NORTH POLE, Alaska — For 65 years, NORAD (North American Aerospace Defense Command) has tracked Santa as he makes his way around the world. They'll continue the tradition this year.
How does NORAD track Santa?
It's high tech...very high tech...and requires a lot of equipment. NORAD explains:
It all starts with the NORAD radar system called the North Warning System. This powerful radar system has 47 installations strung across Canada's North and Alaska.
NORAD makes a point of checking the radar closely for indications of Santa Claus leaving the North Pole every holiday season.
The moment the radar tells them that Santa has lifted off, they begin to use the same satellites used to provide air warning of possible missile launches aimed at North America.
Rudolph's nose is an important part of the tracking.
Satellites located in a geo-synchronous orbit (that's a cool phrase meaning that the satellite is always fixed over the same spot on the Earth) at 22,300 miles above the Earth have infrared sensors, meaning they can see heat.
When a rocket or missile is launched, a tremendous amount of heat is produced - enough for the satellites to see them.
Rudolph's nose gives off an infrared signature similar to a missile launch. The satellites detect Rudolph's bright red nose with no problem.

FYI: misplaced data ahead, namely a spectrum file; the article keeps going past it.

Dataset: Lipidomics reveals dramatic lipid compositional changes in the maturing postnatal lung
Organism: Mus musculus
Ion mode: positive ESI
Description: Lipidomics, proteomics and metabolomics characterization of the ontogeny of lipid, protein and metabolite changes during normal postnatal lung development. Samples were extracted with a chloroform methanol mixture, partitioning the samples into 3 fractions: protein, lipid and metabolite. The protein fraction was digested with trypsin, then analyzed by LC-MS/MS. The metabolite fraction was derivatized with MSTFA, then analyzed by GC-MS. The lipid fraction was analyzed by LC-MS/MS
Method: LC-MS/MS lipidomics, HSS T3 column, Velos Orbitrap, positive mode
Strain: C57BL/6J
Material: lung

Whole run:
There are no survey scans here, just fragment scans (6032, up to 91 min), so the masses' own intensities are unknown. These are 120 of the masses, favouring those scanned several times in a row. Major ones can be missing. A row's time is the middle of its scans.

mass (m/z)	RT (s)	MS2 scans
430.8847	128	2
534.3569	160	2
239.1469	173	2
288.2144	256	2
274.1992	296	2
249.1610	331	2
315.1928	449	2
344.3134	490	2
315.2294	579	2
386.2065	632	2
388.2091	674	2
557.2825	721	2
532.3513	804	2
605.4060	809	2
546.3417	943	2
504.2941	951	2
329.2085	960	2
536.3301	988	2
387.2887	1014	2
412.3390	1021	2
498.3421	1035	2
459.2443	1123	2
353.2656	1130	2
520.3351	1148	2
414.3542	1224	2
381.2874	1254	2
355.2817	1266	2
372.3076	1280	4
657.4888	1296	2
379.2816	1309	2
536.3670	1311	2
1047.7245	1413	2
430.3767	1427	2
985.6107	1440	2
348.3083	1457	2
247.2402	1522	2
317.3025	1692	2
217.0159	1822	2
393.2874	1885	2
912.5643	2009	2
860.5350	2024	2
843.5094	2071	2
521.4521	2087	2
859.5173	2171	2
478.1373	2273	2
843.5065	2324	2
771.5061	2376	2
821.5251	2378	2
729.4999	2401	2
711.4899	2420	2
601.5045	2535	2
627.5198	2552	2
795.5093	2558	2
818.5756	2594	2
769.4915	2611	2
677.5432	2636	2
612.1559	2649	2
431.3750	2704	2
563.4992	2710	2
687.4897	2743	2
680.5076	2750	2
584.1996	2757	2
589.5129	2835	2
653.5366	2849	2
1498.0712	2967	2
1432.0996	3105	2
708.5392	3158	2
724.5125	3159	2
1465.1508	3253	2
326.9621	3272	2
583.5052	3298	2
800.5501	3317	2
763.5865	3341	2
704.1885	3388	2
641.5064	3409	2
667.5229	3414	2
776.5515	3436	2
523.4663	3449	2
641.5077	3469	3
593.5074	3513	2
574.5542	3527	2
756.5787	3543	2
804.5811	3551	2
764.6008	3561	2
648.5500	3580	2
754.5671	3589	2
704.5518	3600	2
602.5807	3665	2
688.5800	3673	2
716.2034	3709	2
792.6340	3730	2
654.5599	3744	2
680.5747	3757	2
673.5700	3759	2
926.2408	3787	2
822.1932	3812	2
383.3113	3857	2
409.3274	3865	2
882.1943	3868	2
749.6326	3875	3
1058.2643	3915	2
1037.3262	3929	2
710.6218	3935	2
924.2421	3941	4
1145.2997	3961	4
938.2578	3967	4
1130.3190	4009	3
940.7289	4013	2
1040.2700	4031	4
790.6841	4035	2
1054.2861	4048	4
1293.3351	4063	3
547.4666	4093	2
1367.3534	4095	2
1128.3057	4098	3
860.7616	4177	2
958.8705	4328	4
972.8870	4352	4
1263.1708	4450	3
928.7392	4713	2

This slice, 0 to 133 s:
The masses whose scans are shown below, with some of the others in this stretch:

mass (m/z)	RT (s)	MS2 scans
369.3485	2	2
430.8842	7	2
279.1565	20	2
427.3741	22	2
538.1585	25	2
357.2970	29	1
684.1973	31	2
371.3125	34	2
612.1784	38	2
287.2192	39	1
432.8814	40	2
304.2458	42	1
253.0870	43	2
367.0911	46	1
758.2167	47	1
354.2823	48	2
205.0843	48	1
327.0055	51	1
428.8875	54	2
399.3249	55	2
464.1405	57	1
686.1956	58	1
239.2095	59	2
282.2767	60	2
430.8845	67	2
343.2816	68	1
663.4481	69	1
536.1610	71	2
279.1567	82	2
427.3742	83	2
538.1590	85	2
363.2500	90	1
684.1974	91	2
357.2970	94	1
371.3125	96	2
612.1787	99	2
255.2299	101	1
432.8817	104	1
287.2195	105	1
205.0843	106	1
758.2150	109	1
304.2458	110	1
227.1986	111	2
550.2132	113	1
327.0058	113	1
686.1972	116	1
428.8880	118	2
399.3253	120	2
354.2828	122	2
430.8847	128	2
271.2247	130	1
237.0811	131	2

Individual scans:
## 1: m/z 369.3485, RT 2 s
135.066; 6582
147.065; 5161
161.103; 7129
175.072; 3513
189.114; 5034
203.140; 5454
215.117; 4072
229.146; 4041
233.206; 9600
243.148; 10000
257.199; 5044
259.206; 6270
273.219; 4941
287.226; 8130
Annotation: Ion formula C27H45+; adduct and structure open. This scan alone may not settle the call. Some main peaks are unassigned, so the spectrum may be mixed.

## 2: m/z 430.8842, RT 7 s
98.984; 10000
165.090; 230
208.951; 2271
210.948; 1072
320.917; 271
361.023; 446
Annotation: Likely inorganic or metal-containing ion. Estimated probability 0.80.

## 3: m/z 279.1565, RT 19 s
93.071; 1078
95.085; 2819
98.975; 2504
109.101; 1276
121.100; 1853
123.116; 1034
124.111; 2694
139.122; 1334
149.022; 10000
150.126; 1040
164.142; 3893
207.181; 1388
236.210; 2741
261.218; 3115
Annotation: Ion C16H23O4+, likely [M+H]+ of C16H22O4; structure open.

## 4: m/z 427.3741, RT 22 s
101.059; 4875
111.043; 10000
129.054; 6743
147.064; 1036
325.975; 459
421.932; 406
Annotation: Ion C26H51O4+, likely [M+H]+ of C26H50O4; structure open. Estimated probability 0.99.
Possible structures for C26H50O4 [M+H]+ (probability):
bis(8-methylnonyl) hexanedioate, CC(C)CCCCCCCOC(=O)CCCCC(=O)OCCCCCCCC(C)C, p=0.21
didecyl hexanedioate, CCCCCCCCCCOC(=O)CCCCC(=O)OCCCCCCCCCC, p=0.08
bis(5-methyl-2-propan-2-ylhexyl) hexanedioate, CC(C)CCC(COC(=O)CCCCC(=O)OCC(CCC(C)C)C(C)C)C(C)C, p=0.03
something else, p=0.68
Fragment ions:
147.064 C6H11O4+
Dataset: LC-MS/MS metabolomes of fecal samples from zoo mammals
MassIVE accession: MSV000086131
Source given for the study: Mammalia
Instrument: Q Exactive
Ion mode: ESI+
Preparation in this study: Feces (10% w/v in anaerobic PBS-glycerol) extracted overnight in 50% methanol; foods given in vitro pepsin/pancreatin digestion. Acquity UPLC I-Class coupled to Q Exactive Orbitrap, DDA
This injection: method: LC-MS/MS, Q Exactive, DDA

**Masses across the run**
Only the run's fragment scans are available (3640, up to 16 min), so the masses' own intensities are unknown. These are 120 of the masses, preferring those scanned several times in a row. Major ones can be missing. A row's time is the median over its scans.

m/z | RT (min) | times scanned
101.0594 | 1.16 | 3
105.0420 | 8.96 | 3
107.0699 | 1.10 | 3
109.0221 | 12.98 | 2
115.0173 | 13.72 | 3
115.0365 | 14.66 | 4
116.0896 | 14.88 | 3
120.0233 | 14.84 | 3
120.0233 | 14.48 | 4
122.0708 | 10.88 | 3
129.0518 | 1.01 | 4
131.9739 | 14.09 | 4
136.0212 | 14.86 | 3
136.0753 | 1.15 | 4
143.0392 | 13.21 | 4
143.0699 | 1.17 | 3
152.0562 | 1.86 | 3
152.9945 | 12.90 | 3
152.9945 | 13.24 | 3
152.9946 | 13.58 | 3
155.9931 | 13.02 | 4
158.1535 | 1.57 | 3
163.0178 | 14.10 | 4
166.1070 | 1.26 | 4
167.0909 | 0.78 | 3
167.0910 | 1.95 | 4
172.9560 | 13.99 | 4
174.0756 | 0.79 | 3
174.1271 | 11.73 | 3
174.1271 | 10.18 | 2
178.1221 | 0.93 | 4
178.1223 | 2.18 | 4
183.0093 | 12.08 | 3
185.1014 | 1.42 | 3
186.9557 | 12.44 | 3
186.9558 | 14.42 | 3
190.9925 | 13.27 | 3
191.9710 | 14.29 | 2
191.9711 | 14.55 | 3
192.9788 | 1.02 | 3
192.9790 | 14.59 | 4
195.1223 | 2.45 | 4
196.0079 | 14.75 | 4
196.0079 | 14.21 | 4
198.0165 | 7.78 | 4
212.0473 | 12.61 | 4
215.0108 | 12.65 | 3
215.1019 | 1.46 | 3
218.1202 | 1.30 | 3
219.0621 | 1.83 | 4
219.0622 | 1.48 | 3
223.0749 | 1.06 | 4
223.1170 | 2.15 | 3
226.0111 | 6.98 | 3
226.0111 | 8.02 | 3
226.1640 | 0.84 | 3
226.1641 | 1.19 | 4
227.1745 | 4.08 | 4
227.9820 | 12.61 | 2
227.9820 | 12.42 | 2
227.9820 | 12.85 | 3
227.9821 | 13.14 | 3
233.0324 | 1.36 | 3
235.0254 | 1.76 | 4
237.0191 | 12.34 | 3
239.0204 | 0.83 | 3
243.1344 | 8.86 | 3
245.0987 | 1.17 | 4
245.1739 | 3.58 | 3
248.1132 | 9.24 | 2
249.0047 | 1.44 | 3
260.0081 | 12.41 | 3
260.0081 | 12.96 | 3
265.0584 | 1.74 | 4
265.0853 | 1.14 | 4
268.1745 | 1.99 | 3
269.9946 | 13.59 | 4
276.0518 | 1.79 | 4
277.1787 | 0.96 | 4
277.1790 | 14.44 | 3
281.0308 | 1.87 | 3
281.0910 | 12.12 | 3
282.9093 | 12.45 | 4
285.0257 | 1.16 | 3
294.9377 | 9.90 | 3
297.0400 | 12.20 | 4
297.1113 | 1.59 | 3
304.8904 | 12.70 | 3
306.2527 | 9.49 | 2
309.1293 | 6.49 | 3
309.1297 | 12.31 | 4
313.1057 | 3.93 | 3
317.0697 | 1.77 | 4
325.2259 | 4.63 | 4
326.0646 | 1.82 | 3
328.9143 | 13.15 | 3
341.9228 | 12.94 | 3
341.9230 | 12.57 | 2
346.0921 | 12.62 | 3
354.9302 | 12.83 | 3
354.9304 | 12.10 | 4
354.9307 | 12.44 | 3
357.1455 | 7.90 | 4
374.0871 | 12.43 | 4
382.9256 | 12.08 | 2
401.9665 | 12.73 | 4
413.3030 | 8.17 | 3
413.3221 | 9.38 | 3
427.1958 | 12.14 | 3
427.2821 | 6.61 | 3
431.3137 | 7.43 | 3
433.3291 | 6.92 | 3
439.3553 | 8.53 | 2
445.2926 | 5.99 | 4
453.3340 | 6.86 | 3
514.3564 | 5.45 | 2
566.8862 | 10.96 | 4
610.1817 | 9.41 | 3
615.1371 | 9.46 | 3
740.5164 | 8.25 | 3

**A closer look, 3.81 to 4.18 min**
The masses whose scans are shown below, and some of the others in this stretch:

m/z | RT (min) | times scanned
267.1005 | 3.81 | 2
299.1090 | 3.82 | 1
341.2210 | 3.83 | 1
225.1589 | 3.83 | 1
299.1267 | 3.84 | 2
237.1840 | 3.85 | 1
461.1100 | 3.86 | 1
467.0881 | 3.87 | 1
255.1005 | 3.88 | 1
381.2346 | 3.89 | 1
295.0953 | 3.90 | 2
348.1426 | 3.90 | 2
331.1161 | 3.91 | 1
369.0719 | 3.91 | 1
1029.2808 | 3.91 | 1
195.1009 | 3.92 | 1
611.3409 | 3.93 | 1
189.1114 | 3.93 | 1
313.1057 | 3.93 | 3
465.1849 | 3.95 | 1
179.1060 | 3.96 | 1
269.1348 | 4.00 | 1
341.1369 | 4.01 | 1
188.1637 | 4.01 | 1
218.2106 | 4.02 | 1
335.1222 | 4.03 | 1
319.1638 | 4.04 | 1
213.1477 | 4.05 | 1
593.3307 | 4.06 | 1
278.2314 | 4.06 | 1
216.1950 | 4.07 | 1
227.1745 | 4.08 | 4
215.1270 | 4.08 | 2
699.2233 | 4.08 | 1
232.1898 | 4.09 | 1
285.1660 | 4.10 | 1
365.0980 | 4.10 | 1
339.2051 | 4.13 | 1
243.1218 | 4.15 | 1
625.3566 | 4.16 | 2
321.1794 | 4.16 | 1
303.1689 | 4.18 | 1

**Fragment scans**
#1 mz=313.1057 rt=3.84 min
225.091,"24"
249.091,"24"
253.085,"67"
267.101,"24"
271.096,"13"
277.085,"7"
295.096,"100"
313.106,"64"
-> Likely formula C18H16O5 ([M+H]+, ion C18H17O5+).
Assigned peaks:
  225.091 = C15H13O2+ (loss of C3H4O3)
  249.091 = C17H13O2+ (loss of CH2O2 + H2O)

Jet pilots get to fly with Santa and the reindeer.
Canadian NORAD fighter pilots, flying the CF-18, take off out of Newfoundland and welcome Santa to North America. At numerous locations in Canada other CF-18 fighter pilots escort Santa.
When the sleigh makes it to the United States, American NORAD fighter pilots in either the F-15s, F16s or F-22s get the thrill of flying with Santa and the famous Reindeer - Dasher, Dancer, Prancer, Vixen, Comet, Cupid, Donner, Blitzen and Rudolph. Even though Santa flies faster than any jet fighter (Santa actually slows down for us to escort him), all of these systems together provide NORAD with a very good continuous picture of his whereabouts.
How can I keep track of Santa?
There are plenty of ways you can turn the tables on Santa and keep an eye on him. There's a NORAD Tracks Santa app for Android and iOS, tracking will be shown on Facebook, YouTube, Twitter, and Instagram, and you can get the big guy's location on Amazon Alexa and Onstar.
Starting at 4:00 a.m. EST on December 24, Santa Cams will stream video as Santa travels.
One thing this year will be a little different. While Santa has "innate immunity" to COVID-19, NORAD staffers still need to be careful, just like everyone else. Instead of the usual hundreds of volunteers to answer your phone calls to (1-877-HI-NORAD) about Santa, there will be a much smaller number in NORAD's Santa Tracker Command Center. If you don't get a live volunteer, you'll hear a recording of Santa's location.
How did NORAD start tracking Santa?
In 1955, a young child accidentally dialed the unlisted phone number of the CONAD (Continental Air Defense Command, which later became NORAD) Operations Center after seeing an newspaper advertisement telling kids to call Santa. The Director of Operations, Colonel Harry Shoup, answered the phone and instructed his staff to check the radar for indications of Santa making his way south from the North Pole.